The Sheriff and the DDN flunk math

The continuing saga of the “appraisers” hired by the Sheriff, paid by the banks, and handed out as patronage jobs continues.

And now, according to the paper, we know Phil Plummer isn’t crooked, because he won’t hire his sister back- and know for sure that no one can do math in the Sheriff’s office:

Chief Deputy Mike Nolan estimates that the appraisers spend three to five hours on a job, although Plummer said some have said they can do it in 90 minutes to two hours.

Despite the number of work hours that would mean for the appraisers, who typically handled about 1,400 to 1,600 cases year, Plummer said he believes they are doing a thorough, accurate job.

via Sheriff says sister won’t work as an appraiser regardless of ruling.

Do the math- 1,400 cases, 2 hours each (best case), equals 2,800 hours: divide by 8 hours in a working day- and you have these people working 350 days a year! Never mind some take longer- and, one of the appraisers has a full-time job as the Chaminade Julienne Athletic Director.

In those 2 hours, they are supposed to make a site visit, enter the property, compare it to others around it, take pictures, fill out paperwork- for $85. Oh yeah, and we don’t know who authorized that amount:

Also on Wednesday, Montgomery County Common Pleas Court Administrative Judge Barbara P. Gorman, said a court committee will study the minimum fees paid to the appraisers. The court is examining how the appraisers came to be paid $85 per property when the court in 1996 set the amount at $60. The court, clerk of courts and sheriff’s offices are searching records to determine who authorized the higher payments but none have been found.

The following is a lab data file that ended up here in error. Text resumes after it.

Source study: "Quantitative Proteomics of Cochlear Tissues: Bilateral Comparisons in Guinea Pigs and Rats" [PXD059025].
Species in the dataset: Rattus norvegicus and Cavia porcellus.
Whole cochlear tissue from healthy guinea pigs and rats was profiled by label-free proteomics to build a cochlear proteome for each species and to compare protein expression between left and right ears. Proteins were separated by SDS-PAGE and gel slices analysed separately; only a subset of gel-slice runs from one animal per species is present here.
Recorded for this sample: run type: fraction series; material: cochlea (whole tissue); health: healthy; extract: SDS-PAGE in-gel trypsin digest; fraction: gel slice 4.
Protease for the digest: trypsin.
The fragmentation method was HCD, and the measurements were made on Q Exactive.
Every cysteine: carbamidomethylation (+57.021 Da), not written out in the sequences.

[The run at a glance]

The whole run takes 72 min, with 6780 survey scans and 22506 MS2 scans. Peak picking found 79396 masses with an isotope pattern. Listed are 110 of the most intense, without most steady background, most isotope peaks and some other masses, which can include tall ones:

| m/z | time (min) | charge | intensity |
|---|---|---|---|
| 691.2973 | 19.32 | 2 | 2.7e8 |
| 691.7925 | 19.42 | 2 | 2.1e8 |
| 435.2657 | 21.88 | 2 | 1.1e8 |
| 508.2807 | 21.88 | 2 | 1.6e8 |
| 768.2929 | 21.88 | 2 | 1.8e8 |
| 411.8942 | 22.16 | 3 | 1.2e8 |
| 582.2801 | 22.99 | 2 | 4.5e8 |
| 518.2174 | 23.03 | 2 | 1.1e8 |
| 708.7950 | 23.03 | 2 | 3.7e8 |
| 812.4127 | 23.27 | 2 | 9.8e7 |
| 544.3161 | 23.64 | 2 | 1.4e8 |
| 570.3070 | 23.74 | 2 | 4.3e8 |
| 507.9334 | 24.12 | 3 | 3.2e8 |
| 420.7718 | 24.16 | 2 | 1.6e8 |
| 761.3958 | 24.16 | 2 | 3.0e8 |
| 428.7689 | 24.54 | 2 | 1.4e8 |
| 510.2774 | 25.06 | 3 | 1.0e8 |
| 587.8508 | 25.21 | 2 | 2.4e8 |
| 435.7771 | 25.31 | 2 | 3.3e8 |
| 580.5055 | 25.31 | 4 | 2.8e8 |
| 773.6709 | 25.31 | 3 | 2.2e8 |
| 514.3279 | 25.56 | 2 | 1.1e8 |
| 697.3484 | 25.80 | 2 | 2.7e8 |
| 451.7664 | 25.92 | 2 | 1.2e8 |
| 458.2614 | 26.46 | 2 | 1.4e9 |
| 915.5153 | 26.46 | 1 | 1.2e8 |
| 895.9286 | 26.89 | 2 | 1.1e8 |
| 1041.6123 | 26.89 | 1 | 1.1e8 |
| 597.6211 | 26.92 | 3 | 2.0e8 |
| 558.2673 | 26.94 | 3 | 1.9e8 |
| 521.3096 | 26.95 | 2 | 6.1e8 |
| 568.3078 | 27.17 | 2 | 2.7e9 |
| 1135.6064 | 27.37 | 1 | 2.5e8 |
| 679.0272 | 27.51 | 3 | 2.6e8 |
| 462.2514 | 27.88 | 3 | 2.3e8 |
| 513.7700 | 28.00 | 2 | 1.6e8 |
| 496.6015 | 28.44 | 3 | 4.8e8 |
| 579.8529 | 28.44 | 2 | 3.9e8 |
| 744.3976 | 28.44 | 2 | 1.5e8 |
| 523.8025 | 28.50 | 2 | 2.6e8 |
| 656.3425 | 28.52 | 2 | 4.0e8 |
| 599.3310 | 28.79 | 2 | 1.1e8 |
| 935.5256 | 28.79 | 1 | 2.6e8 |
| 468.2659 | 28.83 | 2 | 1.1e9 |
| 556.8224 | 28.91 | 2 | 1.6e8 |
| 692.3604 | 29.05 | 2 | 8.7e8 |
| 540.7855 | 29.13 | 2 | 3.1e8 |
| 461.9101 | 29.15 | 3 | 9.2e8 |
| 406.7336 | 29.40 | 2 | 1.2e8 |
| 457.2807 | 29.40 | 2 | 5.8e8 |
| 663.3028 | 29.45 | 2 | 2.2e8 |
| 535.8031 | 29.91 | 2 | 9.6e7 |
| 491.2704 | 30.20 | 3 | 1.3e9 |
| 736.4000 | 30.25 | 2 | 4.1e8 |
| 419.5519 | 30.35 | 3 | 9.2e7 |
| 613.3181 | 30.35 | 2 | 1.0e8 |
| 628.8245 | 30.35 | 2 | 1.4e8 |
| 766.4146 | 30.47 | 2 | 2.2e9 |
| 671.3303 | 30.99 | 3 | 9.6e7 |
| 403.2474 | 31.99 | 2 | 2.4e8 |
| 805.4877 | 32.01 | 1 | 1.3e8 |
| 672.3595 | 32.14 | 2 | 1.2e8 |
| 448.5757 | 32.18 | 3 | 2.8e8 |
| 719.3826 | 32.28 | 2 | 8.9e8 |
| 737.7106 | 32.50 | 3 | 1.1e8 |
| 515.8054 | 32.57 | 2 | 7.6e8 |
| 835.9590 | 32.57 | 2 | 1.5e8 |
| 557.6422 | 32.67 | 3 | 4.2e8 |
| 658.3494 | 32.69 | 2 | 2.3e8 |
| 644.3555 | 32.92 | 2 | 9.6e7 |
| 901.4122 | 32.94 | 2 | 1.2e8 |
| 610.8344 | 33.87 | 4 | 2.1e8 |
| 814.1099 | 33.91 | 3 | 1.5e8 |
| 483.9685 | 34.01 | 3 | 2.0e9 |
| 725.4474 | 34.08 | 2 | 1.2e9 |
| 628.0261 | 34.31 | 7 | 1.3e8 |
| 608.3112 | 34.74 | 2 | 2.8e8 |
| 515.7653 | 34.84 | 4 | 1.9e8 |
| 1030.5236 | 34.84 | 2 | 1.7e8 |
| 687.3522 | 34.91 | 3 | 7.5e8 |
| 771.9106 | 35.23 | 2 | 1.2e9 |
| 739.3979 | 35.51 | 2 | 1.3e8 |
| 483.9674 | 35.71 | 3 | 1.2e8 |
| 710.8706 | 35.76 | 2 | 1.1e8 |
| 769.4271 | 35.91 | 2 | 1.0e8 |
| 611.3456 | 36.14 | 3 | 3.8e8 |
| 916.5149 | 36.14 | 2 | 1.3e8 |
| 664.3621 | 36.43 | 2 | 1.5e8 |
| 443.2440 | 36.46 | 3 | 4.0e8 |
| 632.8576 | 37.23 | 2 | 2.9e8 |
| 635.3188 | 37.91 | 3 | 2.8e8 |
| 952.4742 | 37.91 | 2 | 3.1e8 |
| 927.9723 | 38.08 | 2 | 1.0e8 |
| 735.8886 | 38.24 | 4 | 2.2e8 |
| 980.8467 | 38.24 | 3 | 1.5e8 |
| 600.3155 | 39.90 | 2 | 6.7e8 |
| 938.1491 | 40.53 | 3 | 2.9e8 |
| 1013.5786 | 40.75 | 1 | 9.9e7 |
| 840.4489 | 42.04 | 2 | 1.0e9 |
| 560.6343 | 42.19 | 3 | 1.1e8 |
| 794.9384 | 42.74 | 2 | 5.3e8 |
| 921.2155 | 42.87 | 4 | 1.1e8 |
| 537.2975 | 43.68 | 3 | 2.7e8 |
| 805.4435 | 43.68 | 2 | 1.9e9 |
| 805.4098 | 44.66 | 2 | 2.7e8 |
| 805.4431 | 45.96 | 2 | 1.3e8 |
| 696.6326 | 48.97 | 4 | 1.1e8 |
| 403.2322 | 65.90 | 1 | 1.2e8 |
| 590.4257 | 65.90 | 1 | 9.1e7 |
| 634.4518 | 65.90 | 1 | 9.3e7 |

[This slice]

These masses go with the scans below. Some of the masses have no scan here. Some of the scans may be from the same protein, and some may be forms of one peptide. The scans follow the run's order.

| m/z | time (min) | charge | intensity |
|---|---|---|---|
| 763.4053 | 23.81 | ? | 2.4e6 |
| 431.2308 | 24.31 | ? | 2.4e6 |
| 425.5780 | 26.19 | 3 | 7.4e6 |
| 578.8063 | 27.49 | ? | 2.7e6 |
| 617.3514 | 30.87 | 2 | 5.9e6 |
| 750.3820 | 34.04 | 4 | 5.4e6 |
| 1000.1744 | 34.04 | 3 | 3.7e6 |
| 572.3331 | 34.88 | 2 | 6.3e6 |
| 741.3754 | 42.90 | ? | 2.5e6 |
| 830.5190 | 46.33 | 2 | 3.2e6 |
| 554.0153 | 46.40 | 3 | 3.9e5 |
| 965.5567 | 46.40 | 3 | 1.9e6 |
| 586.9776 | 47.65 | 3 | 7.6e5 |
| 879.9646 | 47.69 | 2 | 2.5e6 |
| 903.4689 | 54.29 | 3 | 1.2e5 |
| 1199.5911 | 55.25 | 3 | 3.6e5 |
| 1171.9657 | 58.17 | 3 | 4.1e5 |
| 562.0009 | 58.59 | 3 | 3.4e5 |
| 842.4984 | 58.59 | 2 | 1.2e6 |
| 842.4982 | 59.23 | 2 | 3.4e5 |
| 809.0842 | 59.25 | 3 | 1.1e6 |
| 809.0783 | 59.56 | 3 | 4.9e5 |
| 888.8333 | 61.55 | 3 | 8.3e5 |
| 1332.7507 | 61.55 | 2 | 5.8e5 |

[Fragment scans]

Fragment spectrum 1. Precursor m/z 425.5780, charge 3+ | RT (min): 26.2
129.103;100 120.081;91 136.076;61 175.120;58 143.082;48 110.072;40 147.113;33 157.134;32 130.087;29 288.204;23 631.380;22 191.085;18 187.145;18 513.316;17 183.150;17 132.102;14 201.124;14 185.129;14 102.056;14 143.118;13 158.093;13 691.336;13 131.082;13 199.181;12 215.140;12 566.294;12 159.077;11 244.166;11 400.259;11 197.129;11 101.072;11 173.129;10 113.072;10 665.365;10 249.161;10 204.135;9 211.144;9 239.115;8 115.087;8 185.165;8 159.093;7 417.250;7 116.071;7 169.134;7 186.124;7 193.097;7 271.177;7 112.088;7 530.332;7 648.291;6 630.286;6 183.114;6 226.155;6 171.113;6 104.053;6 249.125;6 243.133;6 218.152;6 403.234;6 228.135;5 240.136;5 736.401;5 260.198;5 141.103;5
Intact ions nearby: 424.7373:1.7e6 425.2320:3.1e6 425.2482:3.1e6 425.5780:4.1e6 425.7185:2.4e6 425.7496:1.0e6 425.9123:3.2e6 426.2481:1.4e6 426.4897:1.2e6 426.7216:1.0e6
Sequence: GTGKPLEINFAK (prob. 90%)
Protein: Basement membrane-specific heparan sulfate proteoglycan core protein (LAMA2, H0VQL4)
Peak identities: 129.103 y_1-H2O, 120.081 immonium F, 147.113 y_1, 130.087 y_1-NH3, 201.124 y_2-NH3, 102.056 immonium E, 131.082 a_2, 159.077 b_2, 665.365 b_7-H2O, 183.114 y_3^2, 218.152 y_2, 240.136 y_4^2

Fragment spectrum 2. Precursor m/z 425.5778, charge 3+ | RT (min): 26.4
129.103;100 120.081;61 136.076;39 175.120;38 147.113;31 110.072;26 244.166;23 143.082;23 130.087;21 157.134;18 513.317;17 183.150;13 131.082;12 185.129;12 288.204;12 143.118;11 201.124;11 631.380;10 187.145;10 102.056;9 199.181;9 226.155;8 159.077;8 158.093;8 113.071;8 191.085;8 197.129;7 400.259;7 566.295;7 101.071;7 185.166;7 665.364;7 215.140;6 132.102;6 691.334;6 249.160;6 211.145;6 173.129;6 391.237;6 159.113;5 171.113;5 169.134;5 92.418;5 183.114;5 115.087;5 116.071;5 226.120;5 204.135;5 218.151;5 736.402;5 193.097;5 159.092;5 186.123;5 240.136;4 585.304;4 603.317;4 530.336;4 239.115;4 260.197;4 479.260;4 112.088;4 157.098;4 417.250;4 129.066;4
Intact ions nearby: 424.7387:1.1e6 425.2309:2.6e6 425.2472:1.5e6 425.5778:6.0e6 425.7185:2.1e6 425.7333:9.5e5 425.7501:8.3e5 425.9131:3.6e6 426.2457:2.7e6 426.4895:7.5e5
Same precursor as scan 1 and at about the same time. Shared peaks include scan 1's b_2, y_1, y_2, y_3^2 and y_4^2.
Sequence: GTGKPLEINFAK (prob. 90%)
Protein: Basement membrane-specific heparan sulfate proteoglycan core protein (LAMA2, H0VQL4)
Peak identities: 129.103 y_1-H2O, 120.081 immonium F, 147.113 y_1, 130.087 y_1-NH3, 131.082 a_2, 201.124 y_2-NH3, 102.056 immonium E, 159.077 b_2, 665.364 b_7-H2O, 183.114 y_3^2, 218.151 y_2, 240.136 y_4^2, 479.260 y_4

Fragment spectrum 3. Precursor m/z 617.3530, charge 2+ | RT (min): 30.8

If you wonder how they appraise all of our homes for tax purposes every six years- and wonder where they come up with the numbers- well, now we’re starting to see how screwed up this whole process has been. There is plenty of blame to go around on this mortgage crisis, and the Sheriff is just the local part of the cluster-duck.

It’s time for the Sheriff to be investigated, not for hiring his buddies, but explaining how he paid people to either work 350 days a year, or not really do appraisals at all.

See my other 2 posts on the subject: Now the numbers really don’t add up.

and “The nepotism doesn’t add up”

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5 Responses

  1. Greg Hunter January 14, 2010 / 8:30 pm
    They never get out of the car. Plummer manages drive by looting for the Republicans.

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  2. Alan Scott January 14, 2010 / 10:12 pm
    I rarely find myself on the same side of an issue as David and Greg, but right is right. On an intresting side note, Sheriff Plummer runs the youth wrestling program at C-J, so he works for Mike Raiff part-time and Raiff works for him part-time. Good work if you can get it. It is outrageous to make that kinda dough as a part-time worker. Wonder how the Marianists on Ludlow will explain this one.  Tip of the hat to you Mr. Esrati.